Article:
It sounds like the plot of a Hollywood thriller, on April 3rd 1973 Martin Cooper, senior engineer at Motorola made a call from the prototype DynaTAC in New York. The call was made to a rival colleague Joel Engel head of research at Bell Labs to announce “he was speaking from a ‘real’ cellular telephone”.
The Motorola DynaTAC – dubbed the “brick” due to its size and weight was 9 inches tall, comprised 30 circuit boards, had a talk-time of 35 minutes, and took 10 hours to recharge. In 1983 it’s sale cost was $3,995 dollars. Despite this the waiting list for the DynaTAC 8000X were in the thousands. It ignited a demand for personal wireless communication, everyone wanted to be the first to get their hands on these awesomely unwieldy portable analogue brain-fryers.
In 40 years the mobile phone has evolved from an expensive business tool. Consumerization has driven the technology forwards, microprocessors, digital telecoms, the internet, globalisation and many more have all converged to deliver the devices we have today. That evolution isn’t stoping as we reach the verge of wearable computing in the form of smart watches, glasses and clothing.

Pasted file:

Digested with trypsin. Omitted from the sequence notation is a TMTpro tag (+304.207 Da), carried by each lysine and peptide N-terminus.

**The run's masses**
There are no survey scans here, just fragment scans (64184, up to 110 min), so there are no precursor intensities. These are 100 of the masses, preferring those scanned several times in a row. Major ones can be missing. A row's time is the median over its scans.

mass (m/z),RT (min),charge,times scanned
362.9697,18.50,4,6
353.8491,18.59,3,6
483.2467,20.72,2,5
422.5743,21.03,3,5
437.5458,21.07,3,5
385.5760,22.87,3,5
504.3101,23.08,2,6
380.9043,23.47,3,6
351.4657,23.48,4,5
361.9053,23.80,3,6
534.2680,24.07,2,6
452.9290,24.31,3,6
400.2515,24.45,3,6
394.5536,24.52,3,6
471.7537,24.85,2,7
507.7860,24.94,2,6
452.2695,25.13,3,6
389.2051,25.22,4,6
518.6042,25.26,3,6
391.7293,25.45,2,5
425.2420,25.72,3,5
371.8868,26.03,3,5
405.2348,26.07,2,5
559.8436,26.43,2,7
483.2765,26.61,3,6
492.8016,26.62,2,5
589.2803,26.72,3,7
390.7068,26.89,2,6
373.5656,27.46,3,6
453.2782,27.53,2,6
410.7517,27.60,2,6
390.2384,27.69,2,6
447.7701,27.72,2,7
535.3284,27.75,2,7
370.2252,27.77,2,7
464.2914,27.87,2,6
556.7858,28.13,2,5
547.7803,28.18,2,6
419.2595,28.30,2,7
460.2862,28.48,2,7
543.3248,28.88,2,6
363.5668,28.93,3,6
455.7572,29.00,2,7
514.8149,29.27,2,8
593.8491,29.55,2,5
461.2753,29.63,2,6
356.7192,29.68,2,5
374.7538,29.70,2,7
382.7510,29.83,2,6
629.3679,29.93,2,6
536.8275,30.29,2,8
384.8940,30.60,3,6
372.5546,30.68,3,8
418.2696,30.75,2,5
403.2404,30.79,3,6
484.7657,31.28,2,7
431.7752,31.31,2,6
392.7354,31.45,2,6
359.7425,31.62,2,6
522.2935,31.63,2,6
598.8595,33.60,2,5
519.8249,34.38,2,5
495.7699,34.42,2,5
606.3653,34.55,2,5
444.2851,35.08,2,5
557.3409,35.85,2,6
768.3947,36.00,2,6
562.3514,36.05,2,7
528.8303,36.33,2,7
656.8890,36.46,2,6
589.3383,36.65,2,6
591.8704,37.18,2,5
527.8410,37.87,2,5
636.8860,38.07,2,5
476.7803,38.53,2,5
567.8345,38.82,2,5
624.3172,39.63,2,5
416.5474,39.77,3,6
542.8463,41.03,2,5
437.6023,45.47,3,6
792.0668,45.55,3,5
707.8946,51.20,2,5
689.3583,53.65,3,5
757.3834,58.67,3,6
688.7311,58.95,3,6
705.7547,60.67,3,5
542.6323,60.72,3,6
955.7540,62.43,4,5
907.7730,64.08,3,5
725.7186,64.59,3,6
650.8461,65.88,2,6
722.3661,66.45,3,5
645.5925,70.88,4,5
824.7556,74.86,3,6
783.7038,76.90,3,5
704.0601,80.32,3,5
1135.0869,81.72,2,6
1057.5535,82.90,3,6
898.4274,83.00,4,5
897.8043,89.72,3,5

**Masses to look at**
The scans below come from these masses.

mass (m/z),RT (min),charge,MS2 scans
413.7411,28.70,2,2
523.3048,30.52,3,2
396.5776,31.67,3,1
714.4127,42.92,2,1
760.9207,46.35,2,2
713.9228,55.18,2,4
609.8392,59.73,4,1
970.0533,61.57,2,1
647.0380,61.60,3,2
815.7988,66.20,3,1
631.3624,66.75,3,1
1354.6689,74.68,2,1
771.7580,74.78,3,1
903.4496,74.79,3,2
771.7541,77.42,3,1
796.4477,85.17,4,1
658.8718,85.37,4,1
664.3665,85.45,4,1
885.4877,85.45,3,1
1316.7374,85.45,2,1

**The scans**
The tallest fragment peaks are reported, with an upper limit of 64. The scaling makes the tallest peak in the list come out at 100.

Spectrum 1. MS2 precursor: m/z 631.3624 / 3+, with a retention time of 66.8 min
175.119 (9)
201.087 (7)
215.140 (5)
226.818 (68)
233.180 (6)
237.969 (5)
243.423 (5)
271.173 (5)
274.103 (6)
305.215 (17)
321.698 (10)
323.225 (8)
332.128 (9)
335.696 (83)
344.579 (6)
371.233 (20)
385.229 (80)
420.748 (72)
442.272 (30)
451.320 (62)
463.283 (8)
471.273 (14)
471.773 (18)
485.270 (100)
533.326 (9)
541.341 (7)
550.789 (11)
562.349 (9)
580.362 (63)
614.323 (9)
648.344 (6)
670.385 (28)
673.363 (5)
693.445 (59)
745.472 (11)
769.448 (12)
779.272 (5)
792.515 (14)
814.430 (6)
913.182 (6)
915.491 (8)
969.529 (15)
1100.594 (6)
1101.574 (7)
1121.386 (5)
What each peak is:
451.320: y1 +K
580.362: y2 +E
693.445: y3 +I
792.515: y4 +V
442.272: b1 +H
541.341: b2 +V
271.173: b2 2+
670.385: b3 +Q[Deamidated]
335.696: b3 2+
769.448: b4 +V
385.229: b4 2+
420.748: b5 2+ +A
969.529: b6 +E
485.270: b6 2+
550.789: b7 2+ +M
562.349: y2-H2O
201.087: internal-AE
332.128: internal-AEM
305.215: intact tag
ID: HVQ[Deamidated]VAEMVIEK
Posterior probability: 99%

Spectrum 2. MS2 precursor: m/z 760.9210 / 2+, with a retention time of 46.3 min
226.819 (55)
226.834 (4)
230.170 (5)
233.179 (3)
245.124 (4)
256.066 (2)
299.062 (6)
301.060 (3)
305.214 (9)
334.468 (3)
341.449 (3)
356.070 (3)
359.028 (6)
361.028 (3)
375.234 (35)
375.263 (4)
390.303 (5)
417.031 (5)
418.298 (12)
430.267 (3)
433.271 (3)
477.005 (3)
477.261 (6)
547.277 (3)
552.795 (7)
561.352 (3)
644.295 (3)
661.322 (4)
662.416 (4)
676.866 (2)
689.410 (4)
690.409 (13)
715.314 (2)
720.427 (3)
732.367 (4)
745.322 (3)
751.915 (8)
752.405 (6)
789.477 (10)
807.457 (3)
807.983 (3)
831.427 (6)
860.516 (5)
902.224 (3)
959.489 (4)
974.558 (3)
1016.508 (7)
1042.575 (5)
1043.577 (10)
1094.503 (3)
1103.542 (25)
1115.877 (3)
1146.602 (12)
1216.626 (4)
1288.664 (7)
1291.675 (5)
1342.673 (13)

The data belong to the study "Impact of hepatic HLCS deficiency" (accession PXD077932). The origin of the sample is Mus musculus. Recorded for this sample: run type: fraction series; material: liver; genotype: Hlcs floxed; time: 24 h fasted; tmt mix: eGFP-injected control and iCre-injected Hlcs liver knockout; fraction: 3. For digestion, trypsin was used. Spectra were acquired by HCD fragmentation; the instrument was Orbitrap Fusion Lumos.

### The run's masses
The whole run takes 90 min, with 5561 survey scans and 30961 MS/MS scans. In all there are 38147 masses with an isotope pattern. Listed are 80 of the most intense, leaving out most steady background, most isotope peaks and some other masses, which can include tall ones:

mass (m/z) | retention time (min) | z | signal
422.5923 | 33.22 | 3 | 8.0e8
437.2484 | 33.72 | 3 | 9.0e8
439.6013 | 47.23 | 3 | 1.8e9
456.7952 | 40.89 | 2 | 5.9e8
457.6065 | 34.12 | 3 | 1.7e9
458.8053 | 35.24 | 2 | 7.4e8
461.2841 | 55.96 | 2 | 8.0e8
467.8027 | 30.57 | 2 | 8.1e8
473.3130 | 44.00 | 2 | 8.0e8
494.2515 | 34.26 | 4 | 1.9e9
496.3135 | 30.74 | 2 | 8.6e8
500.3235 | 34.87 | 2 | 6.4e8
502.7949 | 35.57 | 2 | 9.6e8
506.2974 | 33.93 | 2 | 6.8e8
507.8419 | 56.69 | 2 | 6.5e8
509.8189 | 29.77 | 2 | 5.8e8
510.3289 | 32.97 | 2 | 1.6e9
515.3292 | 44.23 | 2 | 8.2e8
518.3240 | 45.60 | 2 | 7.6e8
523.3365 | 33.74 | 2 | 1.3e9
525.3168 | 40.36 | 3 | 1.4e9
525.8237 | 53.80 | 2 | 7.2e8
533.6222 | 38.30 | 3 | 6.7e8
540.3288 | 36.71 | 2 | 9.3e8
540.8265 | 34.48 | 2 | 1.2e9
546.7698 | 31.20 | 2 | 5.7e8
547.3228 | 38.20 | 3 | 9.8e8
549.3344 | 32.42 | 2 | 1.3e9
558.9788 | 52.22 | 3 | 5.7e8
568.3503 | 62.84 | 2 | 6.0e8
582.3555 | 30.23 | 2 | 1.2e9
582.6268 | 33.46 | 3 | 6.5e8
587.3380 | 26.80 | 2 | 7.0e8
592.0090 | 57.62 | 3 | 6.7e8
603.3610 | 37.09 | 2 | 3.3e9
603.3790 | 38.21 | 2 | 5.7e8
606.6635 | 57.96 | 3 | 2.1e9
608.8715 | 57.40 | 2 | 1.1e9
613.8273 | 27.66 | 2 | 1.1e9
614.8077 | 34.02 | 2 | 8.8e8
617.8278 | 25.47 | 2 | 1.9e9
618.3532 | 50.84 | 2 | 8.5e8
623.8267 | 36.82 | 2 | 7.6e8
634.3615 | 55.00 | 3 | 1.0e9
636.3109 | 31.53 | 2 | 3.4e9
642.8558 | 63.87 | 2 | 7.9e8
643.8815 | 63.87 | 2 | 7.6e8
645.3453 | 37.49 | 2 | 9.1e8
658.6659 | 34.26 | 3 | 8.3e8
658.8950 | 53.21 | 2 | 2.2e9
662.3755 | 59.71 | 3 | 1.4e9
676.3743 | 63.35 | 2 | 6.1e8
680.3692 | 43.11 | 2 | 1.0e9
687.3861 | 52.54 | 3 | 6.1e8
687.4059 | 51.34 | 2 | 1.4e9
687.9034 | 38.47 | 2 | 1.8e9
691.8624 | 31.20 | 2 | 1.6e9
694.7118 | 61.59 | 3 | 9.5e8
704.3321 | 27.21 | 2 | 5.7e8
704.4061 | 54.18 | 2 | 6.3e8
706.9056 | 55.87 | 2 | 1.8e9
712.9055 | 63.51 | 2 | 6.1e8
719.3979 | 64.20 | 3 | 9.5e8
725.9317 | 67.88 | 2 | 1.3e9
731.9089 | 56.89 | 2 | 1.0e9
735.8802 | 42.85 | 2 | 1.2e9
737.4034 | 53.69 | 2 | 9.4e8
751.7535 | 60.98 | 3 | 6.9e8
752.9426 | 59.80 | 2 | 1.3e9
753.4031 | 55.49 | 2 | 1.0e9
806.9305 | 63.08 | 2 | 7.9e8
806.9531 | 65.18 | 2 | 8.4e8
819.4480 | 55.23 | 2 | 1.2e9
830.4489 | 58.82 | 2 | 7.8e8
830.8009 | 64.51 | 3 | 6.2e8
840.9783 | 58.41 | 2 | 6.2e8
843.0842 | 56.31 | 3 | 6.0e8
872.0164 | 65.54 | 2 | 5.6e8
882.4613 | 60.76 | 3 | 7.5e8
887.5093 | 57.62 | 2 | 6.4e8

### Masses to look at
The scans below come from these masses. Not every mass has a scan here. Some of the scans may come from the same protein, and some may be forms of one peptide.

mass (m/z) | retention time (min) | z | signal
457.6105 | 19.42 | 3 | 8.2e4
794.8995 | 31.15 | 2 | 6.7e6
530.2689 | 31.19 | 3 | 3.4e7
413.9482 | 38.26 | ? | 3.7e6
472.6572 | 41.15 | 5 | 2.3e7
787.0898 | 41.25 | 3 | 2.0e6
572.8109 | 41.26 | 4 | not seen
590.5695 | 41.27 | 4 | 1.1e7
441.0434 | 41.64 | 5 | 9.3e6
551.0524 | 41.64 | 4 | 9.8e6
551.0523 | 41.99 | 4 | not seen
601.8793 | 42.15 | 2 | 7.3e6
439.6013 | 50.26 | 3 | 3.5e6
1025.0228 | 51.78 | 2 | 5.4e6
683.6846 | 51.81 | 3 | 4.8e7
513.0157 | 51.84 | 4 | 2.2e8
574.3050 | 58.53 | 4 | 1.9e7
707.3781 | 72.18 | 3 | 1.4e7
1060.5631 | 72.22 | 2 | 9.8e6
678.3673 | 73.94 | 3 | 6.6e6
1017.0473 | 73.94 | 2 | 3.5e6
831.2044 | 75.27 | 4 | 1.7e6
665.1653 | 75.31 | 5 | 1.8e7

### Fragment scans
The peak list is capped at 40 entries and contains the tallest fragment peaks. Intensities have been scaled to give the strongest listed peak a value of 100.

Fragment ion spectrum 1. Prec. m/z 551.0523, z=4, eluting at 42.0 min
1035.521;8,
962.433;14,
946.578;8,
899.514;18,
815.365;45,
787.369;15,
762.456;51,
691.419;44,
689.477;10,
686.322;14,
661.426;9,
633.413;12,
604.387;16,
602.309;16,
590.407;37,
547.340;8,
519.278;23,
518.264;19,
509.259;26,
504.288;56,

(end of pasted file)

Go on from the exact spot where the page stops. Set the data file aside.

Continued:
Martin Cooper, now aged 85, is renowned as the “father” of the mobile phone.
In a previous interview with the BBC he admitted he thought the initial cost of the devices (in 1983 the first models cost $3,500, or £2,317) might be prohibitive to the mobile phone becoming a mass-market product, but he did recognise that the hefty handsets would probably shrink.
“We did envision that some day the phone would be so small that you could hang it on your ear or even have it embedded under your skin,” he said.
Mr Cooper said his vision for a mobile phone was first conceived in the late 1960s when the car telephone was invented by AT&T.
He wanted to create “something that would represent an individual so you could assign a number not to a place, not to a desk, not to a home but to a person,” he said.
“It pleases me no end to have had some small impact on people’s lives because these phones do make people’s lives better. They promote productivity, they make people more comfortable, they make them feel safe and all of those things,” Mr Cooper added.
He was also pleased to have been one step ahead of the competition.
“When you are a competitive entity like we were, it’s one of the great satisfactions in life,” he said.
The final question is who has bought the movie rights to this story?